The next post was a long time coming, but I think it will be my most valuable PAX post yet. Warning, it may be long and somewhat technical but it is necessary. If you are thinking of having those PAX closets last longer than 10 years; if you are renovating or new-building and are thinking of doing away with traditional closets and just going with built-in PAX, then this is written for you. I will not be going in to the design aspect of it, simply because that could be a chapter in its own. 

Onto the NEXT POST!


Friday, February 2, 2018

Confessions of an IKEA Hacker - DELAKTIG, you had me at 'HELLO'

Prelude - this is what 'Peak Furnishings' looks like according to Karol Kosnik -



[picture shows Studio Kosnik designed IKEA Section hack - modern, geometric design that is based on the SEKTION box; Forbattra panels which complete the look, highlighted in RED; and Karlby countertop that was cut down to create 'wood voids' in the design]


Chapter 1 - You had me at HELLO

Delaktig had at me at 'hello' - it was IKEA's answer to IKEA Hacking. The story, for me, first appeared in the IKEA Catalogue - 'get involved' was a call to action - and the word 'hacking' was mentioned as an inspiration [but just once! and in italics, as if it was an 'oddity'].  It was a collaborative effort is seems, Tom Dixon's students were involved in conceptualizing 'Delaktig' - which when you use the power of the machine - aka google - translates to 'involved' from Swedish. OK.....

But there was another reason to delaktig in the utopian vision - 'peak furnishings' - a term I first read about on one of those popular websites covering 'what's fresh and hot' in design, and coined, it seems, by IKEA themselves. Certainly a collaboration between a world famous designer and IKEA - world's leader in sustainable corporate philosophy - would be something to celebrate, but what? 

Do you know what 'peak furnishings' is? Is it when you have too much stuff inside your dwelling, that you find it challenging to store it properly, let alone organize it. Is 'peak furnishings' - when you start throwing away personal things that are still useful but old, to make room for new, shinier things? I mean, that is the definition of wasteful society. 

You know, it is kind if existentialist when a company says that it has designed a product, that will outlast it - the corporate entity. This is going to be the 'heirloom piece' for IKEA. Probably the first one, with more planned. DELAKTIG, made of aluminum - the cross section of the extrusion reveals channels which greatly add to its strength AND I saw a student proposal, because it is so modular, that it become 'infinity seating', and with its commercial potential, it could, say, replace Herman Miller* brands at the airports. This modular seating, according to IKEA's intentions, would be passed along, from generation to generation; a well cherished items gifted gracefully and received with excitement. A tall order for Ikea, I say.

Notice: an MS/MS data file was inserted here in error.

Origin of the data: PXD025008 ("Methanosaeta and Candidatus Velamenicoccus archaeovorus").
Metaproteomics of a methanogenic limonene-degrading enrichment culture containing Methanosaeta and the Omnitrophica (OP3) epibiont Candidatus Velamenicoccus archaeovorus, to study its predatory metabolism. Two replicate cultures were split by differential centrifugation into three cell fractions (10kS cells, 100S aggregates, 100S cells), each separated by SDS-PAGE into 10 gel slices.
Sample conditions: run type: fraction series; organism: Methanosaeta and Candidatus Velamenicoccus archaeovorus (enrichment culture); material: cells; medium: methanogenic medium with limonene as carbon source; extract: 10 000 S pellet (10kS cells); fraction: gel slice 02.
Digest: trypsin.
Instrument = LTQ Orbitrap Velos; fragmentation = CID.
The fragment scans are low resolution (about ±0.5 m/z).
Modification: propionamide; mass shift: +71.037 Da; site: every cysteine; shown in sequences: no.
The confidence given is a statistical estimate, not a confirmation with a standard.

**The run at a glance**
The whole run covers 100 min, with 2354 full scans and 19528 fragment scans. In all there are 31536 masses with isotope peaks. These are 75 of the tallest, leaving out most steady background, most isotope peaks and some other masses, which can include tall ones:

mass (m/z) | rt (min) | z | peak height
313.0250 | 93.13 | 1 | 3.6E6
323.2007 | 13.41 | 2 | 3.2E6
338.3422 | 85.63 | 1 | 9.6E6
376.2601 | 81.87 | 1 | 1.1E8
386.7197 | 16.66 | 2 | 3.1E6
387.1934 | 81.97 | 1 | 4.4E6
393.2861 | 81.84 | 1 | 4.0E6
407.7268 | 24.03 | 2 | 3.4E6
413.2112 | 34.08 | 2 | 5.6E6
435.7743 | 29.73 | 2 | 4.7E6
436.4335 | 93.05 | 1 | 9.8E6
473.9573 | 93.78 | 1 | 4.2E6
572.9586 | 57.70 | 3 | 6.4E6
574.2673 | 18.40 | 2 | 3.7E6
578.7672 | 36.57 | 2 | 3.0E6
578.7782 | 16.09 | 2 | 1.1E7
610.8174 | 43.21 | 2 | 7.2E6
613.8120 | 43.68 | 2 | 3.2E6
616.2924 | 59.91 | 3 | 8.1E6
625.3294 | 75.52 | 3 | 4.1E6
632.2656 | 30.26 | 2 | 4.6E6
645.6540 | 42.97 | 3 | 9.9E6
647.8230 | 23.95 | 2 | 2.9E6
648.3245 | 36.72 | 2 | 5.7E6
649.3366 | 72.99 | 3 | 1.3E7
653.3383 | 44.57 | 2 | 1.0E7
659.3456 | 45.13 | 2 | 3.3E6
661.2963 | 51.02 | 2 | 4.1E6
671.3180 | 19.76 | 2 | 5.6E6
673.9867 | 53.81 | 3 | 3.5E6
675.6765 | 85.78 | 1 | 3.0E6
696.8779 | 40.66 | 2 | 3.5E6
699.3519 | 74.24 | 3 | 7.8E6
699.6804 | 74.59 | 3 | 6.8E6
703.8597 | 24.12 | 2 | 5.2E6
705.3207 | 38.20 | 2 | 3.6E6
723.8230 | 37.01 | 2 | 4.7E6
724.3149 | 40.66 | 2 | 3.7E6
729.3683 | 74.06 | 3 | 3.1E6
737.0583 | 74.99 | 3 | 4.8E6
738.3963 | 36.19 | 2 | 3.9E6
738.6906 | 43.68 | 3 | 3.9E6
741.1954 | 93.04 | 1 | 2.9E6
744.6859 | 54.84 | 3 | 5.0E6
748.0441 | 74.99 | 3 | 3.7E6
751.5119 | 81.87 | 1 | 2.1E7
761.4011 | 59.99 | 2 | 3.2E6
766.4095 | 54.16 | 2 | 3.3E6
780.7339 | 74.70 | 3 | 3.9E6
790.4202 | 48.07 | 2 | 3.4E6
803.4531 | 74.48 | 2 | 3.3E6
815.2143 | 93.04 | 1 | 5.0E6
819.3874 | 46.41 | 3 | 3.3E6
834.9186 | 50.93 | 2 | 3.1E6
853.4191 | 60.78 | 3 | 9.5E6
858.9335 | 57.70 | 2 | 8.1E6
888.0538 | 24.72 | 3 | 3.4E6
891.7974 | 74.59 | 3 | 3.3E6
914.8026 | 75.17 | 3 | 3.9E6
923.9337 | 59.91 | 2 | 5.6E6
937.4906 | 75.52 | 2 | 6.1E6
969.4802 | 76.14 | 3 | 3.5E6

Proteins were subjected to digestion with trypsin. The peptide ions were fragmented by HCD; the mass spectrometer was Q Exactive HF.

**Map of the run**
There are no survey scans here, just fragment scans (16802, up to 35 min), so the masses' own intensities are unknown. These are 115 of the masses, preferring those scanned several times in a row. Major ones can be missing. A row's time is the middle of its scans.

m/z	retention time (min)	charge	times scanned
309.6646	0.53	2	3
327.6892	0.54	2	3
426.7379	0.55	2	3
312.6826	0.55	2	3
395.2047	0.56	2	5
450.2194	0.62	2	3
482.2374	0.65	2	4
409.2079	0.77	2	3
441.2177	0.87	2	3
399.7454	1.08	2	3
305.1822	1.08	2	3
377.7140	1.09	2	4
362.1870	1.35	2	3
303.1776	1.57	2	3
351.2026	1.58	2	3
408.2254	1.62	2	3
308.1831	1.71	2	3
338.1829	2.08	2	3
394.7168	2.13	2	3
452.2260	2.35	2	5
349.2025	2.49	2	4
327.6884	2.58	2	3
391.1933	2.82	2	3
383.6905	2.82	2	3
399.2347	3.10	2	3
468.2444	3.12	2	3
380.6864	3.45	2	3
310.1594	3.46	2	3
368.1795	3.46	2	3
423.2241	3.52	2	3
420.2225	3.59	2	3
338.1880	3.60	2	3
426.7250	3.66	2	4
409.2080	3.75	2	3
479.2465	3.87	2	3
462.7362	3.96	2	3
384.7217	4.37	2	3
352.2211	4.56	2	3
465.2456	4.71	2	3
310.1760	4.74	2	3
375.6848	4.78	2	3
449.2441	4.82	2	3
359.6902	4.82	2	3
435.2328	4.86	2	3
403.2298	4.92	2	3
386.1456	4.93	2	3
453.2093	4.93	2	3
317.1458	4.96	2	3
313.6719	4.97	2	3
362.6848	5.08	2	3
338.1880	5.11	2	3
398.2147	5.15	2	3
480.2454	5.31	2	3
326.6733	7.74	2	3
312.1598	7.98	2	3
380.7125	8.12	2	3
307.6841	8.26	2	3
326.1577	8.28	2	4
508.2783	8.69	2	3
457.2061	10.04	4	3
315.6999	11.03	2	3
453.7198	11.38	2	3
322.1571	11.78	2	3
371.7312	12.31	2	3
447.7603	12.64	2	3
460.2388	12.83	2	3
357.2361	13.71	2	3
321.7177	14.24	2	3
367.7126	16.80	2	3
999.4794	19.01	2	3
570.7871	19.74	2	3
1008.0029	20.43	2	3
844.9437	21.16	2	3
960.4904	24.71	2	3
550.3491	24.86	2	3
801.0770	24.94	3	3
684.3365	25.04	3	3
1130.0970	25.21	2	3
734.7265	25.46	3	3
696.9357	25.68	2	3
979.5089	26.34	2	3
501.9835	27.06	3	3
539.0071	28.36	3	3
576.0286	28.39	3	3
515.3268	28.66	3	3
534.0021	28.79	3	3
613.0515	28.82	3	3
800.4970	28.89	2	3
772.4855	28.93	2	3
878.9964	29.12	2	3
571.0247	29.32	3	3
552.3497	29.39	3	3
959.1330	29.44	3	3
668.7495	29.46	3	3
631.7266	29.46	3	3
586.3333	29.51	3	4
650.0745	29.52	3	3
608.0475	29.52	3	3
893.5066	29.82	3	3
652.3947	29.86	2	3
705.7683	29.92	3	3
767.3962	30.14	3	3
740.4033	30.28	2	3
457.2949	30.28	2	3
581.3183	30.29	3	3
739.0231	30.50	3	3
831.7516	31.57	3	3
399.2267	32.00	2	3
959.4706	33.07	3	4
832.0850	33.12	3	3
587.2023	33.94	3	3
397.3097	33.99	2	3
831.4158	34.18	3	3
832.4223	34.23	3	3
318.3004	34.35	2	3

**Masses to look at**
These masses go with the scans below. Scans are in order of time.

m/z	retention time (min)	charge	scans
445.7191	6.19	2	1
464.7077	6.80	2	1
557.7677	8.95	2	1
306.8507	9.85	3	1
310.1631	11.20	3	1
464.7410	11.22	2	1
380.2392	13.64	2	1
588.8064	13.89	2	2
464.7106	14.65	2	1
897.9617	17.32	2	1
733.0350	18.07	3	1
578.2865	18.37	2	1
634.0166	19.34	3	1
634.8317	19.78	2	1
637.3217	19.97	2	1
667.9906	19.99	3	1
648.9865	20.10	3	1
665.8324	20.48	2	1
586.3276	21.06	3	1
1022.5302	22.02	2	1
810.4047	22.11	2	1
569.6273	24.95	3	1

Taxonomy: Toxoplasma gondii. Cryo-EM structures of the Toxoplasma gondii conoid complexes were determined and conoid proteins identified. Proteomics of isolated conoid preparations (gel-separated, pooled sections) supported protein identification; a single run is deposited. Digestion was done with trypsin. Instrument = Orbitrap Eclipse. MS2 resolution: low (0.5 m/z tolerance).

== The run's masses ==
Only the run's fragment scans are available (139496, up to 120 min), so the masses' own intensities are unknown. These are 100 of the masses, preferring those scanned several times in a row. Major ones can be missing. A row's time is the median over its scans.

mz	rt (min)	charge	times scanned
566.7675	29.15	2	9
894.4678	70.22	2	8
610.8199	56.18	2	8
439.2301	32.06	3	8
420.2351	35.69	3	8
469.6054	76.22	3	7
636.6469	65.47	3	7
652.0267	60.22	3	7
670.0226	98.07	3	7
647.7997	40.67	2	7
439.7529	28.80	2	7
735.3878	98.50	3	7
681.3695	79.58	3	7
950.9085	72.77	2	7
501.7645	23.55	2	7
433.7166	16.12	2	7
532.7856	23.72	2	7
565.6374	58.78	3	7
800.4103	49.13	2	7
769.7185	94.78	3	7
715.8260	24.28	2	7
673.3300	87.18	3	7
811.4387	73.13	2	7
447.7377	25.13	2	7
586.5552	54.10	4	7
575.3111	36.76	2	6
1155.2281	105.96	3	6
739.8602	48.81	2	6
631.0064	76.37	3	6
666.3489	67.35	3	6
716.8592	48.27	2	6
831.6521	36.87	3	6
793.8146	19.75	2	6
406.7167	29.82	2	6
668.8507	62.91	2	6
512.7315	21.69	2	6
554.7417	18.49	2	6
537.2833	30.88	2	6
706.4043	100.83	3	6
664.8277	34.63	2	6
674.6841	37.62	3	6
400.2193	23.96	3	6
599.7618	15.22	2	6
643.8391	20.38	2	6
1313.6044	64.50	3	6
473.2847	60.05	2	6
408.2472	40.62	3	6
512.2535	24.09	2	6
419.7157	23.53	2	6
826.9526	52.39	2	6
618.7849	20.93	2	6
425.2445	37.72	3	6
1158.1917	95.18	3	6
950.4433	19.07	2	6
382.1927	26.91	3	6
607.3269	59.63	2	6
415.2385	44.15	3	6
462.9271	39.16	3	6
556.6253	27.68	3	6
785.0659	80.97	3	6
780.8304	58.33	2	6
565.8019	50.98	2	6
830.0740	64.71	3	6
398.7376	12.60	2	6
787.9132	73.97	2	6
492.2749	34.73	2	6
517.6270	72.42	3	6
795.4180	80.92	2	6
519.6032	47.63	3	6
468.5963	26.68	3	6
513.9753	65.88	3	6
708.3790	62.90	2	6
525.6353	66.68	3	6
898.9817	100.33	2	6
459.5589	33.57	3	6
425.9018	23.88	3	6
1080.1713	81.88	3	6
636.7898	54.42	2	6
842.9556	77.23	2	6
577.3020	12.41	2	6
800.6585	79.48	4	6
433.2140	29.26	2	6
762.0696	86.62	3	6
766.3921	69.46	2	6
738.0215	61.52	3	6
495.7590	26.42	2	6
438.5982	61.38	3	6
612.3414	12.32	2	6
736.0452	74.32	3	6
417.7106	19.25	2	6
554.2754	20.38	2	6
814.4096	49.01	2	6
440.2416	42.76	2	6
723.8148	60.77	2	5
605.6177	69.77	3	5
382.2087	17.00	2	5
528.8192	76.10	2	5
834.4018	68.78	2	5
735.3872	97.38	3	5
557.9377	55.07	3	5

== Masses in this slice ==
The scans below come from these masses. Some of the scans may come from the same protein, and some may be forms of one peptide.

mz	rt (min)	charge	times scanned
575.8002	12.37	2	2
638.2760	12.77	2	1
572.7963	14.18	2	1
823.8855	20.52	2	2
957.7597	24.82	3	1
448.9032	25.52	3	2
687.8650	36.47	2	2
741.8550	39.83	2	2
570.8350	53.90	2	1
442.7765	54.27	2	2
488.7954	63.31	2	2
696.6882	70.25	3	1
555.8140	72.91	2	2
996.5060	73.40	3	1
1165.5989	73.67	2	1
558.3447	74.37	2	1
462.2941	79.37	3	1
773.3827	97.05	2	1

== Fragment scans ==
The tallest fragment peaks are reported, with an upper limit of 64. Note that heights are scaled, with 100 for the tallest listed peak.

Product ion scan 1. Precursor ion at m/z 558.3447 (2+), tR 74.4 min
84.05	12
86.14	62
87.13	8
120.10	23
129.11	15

I googled 'heirloom furniture' because I wanted to see what does the totality of, I think, Western human experience sees as 'heirloom' pieces. And then when looking at hundreds of images I tried to identify common elements amongst them. As you can imagine, the form was all over the place - organic shapes; rigid geometric shapes; weird shapes; some very decorative and some very austere. I am a furniture designer and a maker, I have great curiosity for the process of fabrication, and I can say with certain degree of confidence that I know how they make furniture. And, surely enough, a very strong indicator was the amount of 'hand labour' that each piece received - sometimes simplest forms require large amount of labour. People like hand-made things. Of course 'hand-made' has been spun in so many different ways to make the sale, that it is almost sickening sometimes. Our attraction to 'hand-made', in my opinion, has made it 'cheaper' in some ways, because labour in developing countries is so much less expensive, so every single manufacturer wants to move overseas. So the origin of the 'heirloom' piece is also important.**